He’d bicker with Bei Shi on weekdays and did not know how to respect him as his teacher.  Yet, he had always remembered the condition that, unless he could cut down trees and build a shed, he won’t be allowed to enter the house. Chang An will meticulously carry out this promise to the very end.

But how could a puppy without meat stand the cold of a winter night?

Sure enough, after a while, the sound of slashing at trees came from the backyard forest. Bei Shi stood by the window, looking at Chang An’s awkward movements as he practiced with his knife in spite of the snow.

Looked like the puppy came up with a practical way to drive out the cold.

Suddenly, Bei Shi felt that… he really couldn’t accept him as an apprentice.

The most important characteristic of one who wields the knife is neither the wisdom he holds nor the immense strength of his body, but the courage to believe that he is indestructible and can persevere beyond what ordinary people could imagine.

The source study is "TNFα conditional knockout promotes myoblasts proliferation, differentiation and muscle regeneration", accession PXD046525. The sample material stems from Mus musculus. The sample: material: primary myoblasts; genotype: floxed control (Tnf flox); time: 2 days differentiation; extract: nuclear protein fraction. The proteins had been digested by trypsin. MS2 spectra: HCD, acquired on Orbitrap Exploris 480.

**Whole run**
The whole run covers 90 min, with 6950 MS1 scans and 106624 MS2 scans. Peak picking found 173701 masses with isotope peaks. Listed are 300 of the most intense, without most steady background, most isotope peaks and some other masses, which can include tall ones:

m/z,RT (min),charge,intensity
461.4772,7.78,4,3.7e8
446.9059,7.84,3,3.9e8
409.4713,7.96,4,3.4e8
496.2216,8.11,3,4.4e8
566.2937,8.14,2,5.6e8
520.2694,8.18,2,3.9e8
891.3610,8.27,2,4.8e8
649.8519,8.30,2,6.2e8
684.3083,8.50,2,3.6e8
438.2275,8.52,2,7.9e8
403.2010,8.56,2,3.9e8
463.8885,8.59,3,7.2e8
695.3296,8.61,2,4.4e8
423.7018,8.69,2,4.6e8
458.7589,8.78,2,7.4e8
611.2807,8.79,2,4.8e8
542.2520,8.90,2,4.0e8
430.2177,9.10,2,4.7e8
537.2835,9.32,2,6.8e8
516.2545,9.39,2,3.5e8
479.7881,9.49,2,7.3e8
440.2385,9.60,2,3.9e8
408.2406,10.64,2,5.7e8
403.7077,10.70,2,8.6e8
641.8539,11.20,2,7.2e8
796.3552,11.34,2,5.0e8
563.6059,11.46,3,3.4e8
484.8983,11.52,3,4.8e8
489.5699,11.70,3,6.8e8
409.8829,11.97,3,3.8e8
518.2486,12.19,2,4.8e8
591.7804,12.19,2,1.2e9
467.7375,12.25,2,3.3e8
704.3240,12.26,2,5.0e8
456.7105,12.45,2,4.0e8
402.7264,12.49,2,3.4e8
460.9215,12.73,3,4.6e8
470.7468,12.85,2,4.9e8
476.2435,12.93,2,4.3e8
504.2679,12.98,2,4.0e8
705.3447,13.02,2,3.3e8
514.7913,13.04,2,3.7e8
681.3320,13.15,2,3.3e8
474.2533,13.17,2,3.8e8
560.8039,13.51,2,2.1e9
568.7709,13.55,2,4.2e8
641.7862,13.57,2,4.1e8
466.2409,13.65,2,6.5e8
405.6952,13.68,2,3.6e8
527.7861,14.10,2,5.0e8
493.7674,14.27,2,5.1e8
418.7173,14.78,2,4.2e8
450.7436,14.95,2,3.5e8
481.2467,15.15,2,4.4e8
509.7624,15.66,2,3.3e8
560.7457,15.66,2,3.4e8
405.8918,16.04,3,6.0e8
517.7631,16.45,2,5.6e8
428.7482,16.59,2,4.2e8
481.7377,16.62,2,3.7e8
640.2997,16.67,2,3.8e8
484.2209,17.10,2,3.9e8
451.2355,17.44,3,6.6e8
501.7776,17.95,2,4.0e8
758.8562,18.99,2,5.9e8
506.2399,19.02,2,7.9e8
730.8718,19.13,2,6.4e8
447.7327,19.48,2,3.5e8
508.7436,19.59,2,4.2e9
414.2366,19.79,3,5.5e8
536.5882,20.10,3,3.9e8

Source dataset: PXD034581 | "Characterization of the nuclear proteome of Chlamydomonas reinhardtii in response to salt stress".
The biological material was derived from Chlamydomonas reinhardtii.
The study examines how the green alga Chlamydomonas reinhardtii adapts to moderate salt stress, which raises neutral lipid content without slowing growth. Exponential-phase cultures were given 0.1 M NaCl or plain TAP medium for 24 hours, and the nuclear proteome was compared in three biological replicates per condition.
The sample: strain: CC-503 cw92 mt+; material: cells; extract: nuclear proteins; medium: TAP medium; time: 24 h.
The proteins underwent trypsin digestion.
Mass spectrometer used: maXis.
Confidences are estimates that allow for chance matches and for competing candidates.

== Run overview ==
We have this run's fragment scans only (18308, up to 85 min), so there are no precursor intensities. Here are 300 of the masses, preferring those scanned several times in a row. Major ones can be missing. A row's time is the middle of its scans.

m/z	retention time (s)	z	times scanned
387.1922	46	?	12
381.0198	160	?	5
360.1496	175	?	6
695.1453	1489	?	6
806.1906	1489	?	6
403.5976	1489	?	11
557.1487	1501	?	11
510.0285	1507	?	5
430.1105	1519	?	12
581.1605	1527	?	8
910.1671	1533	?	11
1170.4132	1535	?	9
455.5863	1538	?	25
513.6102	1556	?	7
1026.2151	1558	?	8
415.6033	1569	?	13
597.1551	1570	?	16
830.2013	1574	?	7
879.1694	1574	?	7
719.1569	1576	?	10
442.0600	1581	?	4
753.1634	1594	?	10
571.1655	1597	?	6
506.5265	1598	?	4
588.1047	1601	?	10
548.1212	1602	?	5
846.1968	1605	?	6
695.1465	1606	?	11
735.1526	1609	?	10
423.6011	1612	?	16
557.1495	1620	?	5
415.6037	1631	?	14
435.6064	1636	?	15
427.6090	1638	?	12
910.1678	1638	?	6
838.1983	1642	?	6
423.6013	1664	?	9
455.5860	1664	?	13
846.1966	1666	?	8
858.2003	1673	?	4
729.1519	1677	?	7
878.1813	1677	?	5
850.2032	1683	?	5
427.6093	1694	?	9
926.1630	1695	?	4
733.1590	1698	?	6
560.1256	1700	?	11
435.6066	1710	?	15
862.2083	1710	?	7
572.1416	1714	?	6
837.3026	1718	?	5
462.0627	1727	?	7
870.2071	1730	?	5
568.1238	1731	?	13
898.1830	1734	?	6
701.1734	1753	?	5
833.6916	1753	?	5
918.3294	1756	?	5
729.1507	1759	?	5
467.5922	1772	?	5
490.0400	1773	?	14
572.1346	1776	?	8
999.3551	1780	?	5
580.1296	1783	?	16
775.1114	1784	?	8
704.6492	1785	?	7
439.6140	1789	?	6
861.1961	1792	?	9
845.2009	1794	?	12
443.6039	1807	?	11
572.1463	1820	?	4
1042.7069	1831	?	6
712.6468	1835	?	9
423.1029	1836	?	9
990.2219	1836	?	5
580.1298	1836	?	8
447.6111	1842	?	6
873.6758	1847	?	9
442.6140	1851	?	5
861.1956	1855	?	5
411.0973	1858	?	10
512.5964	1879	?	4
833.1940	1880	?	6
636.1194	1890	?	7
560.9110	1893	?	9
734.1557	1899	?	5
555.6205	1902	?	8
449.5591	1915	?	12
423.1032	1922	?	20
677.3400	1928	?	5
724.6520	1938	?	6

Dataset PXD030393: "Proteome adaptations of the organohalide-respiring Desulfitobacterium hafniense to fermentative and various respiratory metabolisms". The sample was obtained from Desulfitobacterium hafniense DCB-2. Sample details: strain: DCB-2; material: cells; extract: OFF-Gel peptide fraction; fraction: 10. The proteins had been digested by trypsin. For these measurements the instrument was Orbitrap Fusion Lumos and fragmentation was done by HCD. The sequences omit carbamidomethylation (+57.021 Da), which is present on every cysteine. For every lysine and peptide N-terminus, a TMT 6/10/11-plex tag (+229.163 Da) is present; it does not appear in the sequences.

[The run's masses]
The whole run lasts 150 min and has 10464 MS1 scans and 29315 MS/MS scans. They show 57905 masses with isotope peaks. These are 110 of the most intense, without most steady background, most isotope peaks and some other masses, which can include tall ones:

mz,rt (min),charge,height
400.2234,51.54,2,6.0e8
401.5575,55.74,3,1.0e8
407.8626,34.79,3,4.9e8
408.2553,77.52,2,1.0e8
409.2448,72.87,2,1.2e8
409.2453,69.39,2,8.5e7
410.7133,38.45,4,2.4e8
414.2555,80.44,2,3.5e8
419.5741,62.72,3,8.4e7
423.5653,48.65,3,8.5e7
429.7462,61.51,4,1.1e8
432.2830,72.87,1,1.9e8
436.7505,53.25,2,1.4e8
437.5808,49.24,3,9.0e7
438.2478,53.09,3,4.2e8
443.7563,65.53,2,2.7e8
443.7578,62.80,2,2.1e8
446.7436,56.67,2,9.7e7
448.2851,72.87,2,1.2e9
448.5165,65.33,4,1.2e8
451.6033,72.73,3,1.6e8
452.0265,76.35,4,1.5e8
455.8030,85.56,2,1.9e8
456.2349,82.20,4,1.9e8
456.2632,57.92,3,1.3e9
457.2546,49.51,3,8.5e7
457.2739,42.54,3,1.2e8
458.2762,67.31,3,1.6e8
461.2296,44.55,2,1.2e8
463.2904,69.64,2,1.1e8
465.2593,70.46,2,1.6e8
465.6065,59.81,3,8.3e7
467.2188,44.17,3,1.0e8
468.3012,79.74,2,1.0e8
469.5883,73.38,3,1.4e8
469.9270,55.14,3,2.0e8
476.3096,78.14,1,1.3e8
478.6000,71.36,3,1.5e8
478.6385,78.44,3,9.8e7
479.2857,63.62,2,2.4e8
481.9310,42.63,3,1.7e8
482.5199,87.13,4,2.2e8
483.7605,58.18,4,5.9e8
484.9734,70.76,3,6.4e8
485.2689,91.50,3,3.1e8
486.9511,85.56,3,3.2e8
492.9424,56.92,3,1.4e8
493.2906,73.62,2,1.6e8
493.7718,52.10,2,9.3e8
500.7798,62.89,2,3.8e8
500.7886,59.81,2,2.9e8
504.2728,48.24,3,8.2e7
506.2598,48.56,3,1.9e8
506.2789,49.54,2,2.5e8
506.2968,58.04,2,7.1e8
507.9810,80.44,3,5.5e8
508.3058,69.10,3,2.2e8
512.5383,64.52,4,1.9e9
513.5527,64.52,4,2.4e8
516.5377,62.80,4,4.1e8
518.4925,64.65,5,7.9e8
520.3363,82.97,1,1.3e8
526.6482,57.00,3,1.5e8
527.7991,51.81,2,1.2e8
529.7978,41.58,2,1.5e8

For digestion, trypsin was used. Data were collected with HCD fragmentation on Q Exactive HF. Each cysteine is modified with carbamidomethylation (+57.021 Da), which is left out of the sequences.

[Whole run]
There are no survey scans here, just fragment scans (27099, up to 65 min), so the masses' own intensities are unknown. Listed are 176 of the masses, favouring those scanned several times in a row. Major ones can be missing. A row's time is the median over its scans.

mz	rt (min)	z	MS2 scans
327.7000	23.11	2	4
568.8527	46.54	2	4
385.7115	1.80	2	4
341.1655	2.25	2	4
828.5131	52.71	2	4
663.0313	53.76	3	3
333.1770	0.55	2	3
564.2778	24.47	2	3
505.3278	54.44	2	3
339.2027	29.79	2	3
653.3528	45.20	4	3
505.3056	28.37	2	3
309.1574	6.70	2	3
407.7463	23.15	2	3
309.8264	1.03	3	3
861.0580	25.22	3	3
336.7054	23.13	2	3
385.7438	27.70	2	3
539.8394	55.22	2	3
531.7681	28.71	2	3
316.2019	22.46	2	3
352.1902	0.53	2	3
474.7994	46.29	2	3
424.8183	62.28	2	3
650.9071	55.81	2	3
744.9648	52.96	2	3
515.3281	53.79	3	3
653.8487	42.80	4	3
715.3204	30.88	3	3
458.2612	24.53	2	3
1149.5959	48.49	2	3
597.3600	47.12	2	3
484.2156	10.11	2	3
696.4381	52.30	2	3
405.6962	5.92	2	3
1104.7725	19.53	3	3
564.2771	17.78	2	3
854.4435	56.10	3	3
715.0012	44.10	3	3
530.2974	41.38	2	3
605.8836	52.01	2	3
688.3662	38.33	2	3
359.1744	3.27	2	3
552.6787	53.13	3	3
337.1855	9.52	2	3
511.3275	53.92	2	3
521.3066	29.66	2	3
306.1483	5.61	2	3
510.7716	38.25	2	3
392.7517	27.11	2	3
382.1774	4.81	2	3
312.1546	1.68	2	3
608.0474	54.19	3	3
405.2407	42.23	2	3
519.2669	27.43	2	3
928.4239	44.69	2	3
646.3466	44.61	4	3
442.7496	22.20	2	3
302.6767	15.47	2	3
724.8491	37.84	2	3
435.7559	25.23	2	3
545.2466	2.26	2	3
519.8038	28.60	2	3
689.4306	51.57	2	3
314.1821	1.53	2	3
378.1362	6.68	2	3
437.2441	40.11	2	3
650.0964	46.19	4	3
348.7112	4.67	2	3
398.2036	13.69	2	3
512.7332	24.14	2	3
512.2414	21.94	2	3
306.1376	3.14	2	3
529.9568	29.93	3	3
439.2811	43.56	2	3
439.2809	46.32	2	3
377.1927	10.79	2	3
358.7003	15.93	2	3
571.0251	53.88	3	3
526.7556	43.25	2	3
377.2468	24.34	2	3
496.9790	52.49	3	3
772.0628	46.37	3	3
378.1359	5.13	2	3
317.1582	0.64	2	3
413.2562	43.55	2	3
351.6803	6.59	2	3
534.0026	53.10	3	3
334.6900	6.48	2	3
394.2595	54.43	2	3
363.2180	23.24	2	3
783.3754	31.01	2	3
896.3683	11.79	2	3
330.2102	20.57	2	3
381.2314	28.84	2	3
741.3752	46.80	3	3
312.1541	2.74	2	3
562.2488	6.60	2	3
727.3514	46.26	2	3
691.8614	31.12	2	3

Bei Shi hesitated, and he rarely hesitated in his life.

When a person has seen many things, his judgment will be relatively accurate,. However, a person’s life is limited; one cannot see everything and be right all the time.

Bei Shi himself did not know what would happen to such a child in the future

He couldn’t judge him, and he couldn’t even remember how he, when he was as young as Chang An, treated the knife in his hands.

The night breeze swept through the trees and rustled the branches that had lost their leaves as the snow fell down.

Translator’s Notes

1 便飘起了鹅毛似的大雪。

Common Chinese metaphor to describe heavy snow, since goose feathers are large and also white like snow. Return ▲

2 就在这时,他看见那小家伙动了,现在的长安依然只会一招——他曾经杀死了雕狼的那一招,在刀锋送到的刹那侧身横劈,借助整个身体的旋转以及大地的力量,随后刀刃“嗡”地一声,将那大团的雪花当空劈开,跟坚硬的树皮撞在了一起,北释瞳孔忍不住随之一缩。

Visualizing this scene was so damn hard, so there may be some mistakes…

Return ▲